Cyber Week in Review: New York Post, The Daily Show, & No One Hacker

Media Division | April 14, 2017

Each week we scour through the interweb to bring you three of the top (or at least most fascinating) cyber news stories for your amusement.  Each week, somehow or another, a theme emerges from these seemingly unrelated events—unintentional similarities connecting the web of the cyber verse.

This week that theme could be said to be bullying, but not cyber bullying as you know that term from trolls and sexual predators, a rather governmental bullying, hacker bullying, and even mocking of governmental bullying.

Here’s your cyber week in review for the week of the big bullies.

The New York Post Gets Pushy

If you subscribe to push alerts from the New York Post you know they got hacked last weekend.  Reuters reported their apology after push alerts related to President Donald Trump showed up on user phones with messages such as, “Hail President Donald Trump!”

The daily newspaper primarily covers and is distributed in New York City and the surrounding area, but also covers national news such as when Donald Trump was elected to national office.   The tabloid-format paper, with roots going back to 1801, is one of the oldest rags in the country.  They took some flack when they endorsed Donald Trump for president, and it appears that some of the April 1st pro-Trump push notifications were sarcastic and related to the Post’s political leanings.

Then again, some of the other push notifications that day were indecipherably cryptic or seemingly religious, such as, “Hear me now, for I speak as an angel in the words of God.”  So who knows what the hackers had in mind.

The big disappointment is that with thousands of instant listeners, they didn’t come up with something better.

The Daily Show Plays Hack

Like the brutish NY Post hack, this one does a little bullying of its own, in the name of humor.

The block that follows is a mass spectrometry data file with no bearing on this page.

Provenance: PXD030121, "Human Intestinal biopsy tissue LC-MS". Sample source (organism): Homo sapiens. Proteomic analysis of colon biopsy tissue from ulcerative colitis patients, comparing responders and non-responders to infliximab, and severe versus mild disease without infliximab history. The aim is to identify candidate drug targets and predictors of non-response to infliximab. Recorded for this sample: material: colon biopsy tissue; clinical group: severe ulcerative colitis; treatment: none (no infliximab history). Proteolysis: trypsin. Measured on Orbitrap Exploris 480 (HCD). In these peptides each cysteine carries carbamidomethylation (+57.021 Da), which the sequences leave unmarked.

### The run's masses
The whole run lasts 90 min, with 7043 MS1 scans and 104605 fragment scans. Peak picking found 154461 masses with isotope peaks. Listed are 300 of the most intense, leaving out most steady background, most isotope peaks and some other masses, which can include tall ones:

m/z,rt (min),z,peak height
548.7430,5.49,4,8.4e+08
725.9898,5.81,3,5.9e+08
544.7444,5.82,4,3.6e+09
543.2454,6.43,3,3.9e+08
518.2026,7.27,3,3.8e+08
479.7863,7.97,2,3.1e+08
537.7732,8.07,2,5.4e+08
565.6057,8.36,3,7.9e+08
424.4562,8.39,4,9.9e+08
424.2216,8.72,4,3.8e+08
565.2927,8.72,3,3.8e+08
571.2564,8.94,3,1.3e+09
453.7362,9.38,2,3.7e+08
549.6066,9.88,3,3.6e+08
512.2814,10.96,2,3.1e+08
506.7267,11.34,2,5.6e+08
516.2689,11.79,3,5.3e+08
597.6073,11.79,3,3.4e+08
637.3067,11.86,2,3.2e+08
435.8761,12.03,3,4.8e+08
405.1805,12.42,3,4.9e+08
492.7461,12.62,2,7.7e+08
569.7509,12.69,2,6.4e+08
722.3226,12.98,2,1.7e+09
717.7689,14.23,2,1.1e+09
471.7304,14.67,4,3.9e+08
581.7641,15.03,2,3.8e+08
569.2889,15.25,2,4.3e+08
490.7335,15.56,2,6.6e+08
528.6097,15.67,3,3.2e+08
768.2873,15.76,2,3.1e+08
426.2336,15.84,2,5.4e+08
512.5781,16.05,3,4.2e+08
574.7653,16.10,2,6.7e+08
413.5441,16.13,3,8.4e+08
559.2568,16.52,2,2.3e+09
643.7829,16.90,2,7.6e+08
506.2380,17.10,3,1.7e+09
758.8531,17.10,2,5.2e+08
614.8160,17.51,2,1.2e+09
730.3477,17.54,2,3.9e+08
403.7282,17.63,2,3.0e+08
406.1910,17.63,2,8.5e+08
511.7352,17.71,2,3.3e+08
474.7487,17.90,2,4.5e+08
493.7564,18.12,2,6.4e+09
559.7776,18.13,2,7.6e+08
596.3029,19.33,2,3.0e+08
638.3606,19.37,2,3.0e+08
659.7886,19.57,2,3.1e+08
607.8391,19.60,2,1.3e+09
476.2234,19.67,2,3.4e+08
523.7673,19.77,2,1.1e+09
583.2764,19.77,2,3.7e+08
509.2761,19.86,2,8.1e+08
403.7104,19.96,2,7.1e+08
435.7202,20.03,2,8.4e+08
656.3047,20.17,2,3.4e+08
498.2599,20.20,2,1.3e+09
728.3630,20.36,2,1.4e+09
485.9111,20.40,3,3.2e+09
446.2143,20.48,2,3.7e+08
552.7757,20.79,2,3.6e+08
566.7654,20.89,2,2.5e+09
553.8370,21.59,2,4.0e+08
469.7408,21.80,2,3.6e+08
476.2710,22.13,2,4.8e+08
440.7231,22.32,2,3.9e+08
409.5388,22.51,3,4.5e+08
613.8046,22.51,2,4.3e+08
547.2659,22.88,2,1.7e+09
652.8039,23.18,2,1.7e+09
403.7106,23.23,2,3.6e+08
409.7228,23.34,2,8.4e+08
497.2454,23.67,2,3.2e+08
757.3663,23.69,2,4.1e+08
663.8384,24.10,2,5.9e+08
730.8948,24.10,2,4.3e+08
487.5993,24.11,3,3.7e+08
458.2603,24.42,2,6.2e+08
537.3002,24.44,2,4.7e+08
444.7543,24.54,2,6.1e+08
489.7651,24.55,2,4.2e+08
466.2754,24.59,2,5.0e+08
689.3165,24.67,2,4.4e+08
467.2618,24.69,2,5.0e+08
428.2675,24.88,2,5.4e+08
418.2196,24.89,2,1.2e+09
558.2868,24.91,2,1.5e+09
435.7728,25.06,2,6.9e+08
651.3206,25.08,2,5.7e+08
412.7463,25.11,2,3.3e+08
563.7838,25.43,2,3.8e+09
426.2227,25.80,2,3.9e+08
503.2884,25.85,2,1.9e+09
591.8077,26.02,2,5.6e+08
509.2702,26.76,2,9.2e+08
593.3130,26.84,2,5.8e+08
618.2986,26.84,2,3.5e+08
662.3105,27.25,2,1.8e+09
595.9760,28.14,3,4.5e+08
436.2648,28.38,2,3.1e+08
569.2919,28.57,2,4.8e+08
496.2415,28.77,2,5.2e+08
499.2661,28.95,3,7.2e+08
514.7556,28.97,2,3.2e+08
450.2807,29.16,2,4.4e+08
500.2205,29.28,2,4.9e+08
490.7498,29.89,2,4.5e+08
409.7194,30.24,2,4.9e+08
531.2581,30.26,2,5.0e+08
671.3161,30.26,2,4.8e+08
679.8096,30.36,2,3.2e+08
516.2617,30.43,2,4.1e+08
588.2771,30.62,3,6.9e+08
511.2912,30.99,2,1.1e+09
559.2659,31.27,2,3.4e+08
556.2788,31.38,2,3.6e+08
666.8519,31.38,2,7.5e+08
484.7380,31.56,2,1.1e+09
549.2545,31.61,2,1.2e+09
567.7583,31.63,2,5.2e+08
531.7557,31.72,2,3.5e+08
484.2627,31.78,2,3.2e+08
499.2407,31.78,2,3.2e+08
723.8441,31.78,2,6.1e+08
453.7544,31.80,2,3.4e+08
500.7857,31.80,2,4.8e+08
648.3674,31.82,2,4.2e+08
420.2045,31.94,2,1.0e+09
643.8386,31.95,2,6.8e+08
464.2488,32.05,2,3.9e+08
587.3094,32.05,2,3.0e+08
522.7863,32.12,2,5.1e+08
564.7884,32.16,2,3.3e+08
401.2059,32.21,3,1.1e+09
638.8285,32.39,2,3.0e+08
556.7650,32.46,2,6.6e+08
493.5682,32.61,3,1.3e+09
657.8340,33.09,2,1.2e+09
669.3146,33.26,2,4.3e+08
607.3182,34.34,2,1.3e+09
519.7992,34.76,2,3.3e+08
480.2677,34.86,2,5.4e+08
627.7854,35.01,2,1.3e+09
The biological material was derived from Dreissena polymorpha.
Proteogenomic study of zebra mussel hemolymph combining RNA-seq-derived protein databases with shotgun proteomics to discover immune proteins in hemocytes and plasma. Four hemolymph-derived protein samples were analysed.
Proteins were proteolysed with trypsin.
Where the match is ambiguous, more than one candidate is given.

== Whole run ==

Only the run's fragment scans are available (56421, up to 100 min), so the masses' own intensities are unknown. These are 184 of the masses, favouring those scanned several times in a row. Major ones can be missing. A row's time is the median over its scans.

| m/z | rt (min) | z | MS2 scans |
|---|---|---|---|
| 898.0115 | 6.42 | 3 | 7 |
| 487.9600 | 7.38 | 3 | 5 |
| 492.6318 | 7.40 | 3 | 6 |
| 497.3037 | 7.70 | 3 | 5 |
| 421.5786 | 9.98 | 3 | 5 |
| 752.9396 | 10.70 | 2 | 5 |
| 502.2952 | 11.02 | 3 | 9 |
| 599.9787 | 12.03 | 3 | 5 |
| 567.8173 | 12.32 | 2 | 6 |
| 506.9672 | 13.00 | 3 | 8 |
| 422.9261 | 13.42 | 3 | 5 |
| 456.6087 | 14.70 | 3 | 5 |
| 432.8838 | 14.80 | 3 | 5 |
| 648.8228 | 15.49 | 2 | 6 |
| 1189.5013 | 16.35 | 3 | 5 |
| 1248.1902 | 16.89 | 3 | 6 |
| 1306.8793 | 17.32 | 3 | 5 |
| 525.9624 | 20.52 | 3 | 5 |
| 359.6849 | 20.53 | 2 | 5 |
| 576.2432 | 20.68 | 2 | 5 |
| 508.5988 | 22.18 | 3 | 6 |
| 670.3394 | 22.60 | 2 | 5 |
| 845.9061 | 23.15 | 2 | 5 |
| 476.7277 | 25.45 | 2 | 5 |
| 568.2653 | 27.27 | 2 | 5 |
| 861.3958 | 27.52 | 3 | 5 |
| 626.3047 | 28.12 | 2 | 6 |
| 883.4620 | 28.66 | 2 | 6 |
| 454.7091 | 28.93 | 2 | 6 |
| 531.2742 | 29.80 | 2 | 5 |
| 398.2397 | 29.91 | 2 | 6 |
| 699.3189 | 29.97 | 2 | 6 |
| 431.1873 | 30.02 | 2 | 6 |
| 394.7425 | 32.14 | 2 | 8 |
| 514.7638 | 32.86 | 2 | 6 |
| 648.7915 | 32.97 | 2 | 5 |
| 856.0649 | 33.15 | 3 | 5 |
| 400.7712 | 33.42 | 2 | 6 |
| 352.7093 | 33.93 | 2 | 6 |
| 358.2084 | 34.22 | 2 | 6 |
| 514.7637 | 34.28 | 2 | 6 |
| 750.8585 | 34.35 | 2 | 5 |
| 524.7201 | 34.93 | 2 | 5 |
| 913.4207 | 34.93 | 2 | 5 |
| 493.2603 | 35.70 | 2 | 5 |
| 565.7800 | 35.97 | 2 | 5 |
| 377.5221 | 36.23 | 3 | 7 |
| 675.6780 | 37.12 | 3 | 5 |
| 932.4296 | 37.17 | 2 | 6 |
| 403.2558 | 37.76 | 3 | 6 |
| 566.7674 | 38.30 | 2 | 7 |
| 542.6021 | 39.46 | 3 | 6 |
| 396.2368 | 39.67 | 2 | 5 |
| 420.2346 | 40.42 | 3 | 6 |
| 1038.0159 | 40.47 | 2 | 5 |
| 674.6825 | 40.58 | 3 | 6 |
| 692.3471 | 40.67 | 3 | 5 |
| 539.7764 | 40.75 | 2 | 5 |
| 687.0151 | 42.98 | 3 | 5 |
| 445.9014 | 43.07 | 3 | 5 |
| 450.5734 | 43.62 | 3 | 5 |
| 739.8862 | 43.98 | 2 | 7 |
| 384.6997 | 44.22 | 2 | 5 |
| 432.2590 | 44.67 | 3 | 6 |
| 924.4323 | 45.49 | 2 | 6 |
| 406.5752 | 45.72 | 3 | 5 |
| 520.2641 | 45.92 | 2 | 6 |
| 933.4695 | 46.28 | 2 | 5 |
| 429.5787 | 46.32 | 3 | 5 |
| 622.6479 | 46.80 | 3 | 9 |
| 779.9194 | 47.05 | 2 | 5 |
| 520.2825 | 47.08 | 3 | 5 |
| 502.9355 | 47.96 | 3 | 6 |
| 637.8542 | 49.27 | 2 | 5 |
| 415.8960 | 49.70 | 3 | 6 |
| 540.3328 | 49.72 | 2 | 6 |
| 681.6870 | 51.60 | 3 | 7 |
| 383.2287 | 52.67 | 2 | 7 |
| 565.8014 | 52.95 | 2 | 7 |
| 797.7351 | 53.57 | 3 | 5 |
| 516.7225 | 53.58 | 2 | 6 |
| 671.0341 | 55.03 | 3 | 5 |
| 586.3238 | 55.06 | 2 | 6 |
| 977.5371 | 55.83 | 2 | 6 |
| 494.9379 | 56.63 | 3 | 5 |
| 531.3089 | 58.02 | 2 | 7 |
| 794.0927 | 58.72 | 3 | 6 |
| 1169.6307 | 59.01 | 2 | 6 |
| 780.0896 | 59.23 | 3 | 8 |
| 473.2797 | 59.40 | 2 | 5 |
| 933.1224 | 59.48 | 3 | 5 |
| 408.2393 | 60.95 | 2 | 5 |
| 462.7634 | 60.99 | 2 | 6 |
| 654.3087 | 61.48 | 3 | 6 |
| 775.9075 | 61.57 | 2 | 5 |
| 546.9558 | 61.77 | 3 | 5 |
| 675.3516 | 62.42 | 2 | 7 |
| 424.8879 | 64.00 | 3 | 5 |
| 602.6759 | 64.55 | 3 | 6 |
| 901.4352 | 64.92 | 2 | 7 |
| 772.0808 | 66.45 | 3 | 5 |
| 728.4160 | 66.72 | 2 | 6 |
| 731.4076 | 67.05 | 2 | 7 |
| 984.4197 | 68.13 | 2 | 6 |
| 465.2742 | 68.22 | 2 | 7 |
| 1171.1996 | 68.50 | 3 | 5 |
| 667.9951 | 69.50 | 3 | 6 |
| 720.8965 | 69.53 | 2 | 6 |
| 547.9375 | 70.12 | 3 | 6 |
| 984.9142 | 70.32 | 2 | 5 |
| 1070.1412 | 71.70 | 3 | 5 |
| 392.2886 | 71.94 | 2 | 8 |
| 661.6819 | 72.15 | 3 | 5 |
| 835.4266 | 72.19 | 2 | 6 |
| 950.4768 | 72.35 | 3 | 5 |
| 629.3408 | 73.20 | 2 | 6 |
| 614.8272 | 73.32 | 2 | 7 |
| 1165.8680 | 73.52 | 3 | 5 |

This one came in just before April 1st but was still the product of pranksters. Over at “The Daily Show” host Trevor Noah appeared to be interrupted by a hack.  A blip of footage of a sculptural spinning ballerina, stock war footage of a tank, and a web address with a Russian domain name quickly flashed.  (The domain name, lead to a Twitter account which has since embraced its parody status).

Instantly the Twitterverse cried foul play, Russian attack!  Instead, it was more like a shark jump: a publicity stunt with a recipe of scoops of political discussion regarding Russian attack, with a dash of fan favorite show Mr. Robot.

In case anyone fell for the trick, time to let them in on the secret: don’t take anything too seriously when seen on a humor news channel, particularly one still finding its footing after a host change.

No One Hacker

On a more serious note, there’s been some federal bullying down in Arkansas of a man whose name you don’t likely know, but his product may be familiar.

The man’s name is Taylor Huddleston, and since last December he’s been embroiled with the FBI.  He’s the creator of the remote administration tool (RAT) called NanoCore.

RAT’s like GoToMyPC and the Remote Server Administration Tools released by Windows, allow an administrator to access and control another computer. Such applications serve a legitimate purpose, such as when the IT Department logs on to your computer remotely to fix a problem, without having to come to your office and kick you out of your chair.  They are especially handy in large businesses, where an IT administrator might not be in the same building or even same state as your business operations.

Unfortunately for Mr. Huddleston, his NanoCore tool was also a favorite of hackers.  He built NanoCore to be flexible, with plug-in capability, but it also could turn on a web cam, access files, and remotely log keystrokes: all features that hackers could also use with malicious intent.

That’s the current battle of Mr. Huddleston.  Did he create this code for ill-intent?  He did, after all, make it available in HackForums (sort of a “light gray” hacker page). Is it, as Mr. Huddleston says, a legitimate attempt at making a retail product at a reasonable price for legitimate purposes?  He did, after all, unauthorize users when he would find out about malicious use.

Is it a case of the FBI bullying the middle man they caught because they cannot catch the big fishes they seek?  Perhaps.  Perhaps the FBI hopes to strike a plea bargain that will lead to more malicious folks because as it stands it seems the FBI caught the “hacker” who hacked no one.

Intelligence on Adversaries, Reputation, and Security

When it comes to retail and consumer goods threat intelligence and reputation control help identify and protect against adversaries for proactive security.  A complete assessment of security, including mitigation and prevention, can protect your business operations from the bullies of the cyber type, from whatever angle that attack comes.

Contact us for a free threat report.

And in the meantime, enjoy the headlines, but stay out of them.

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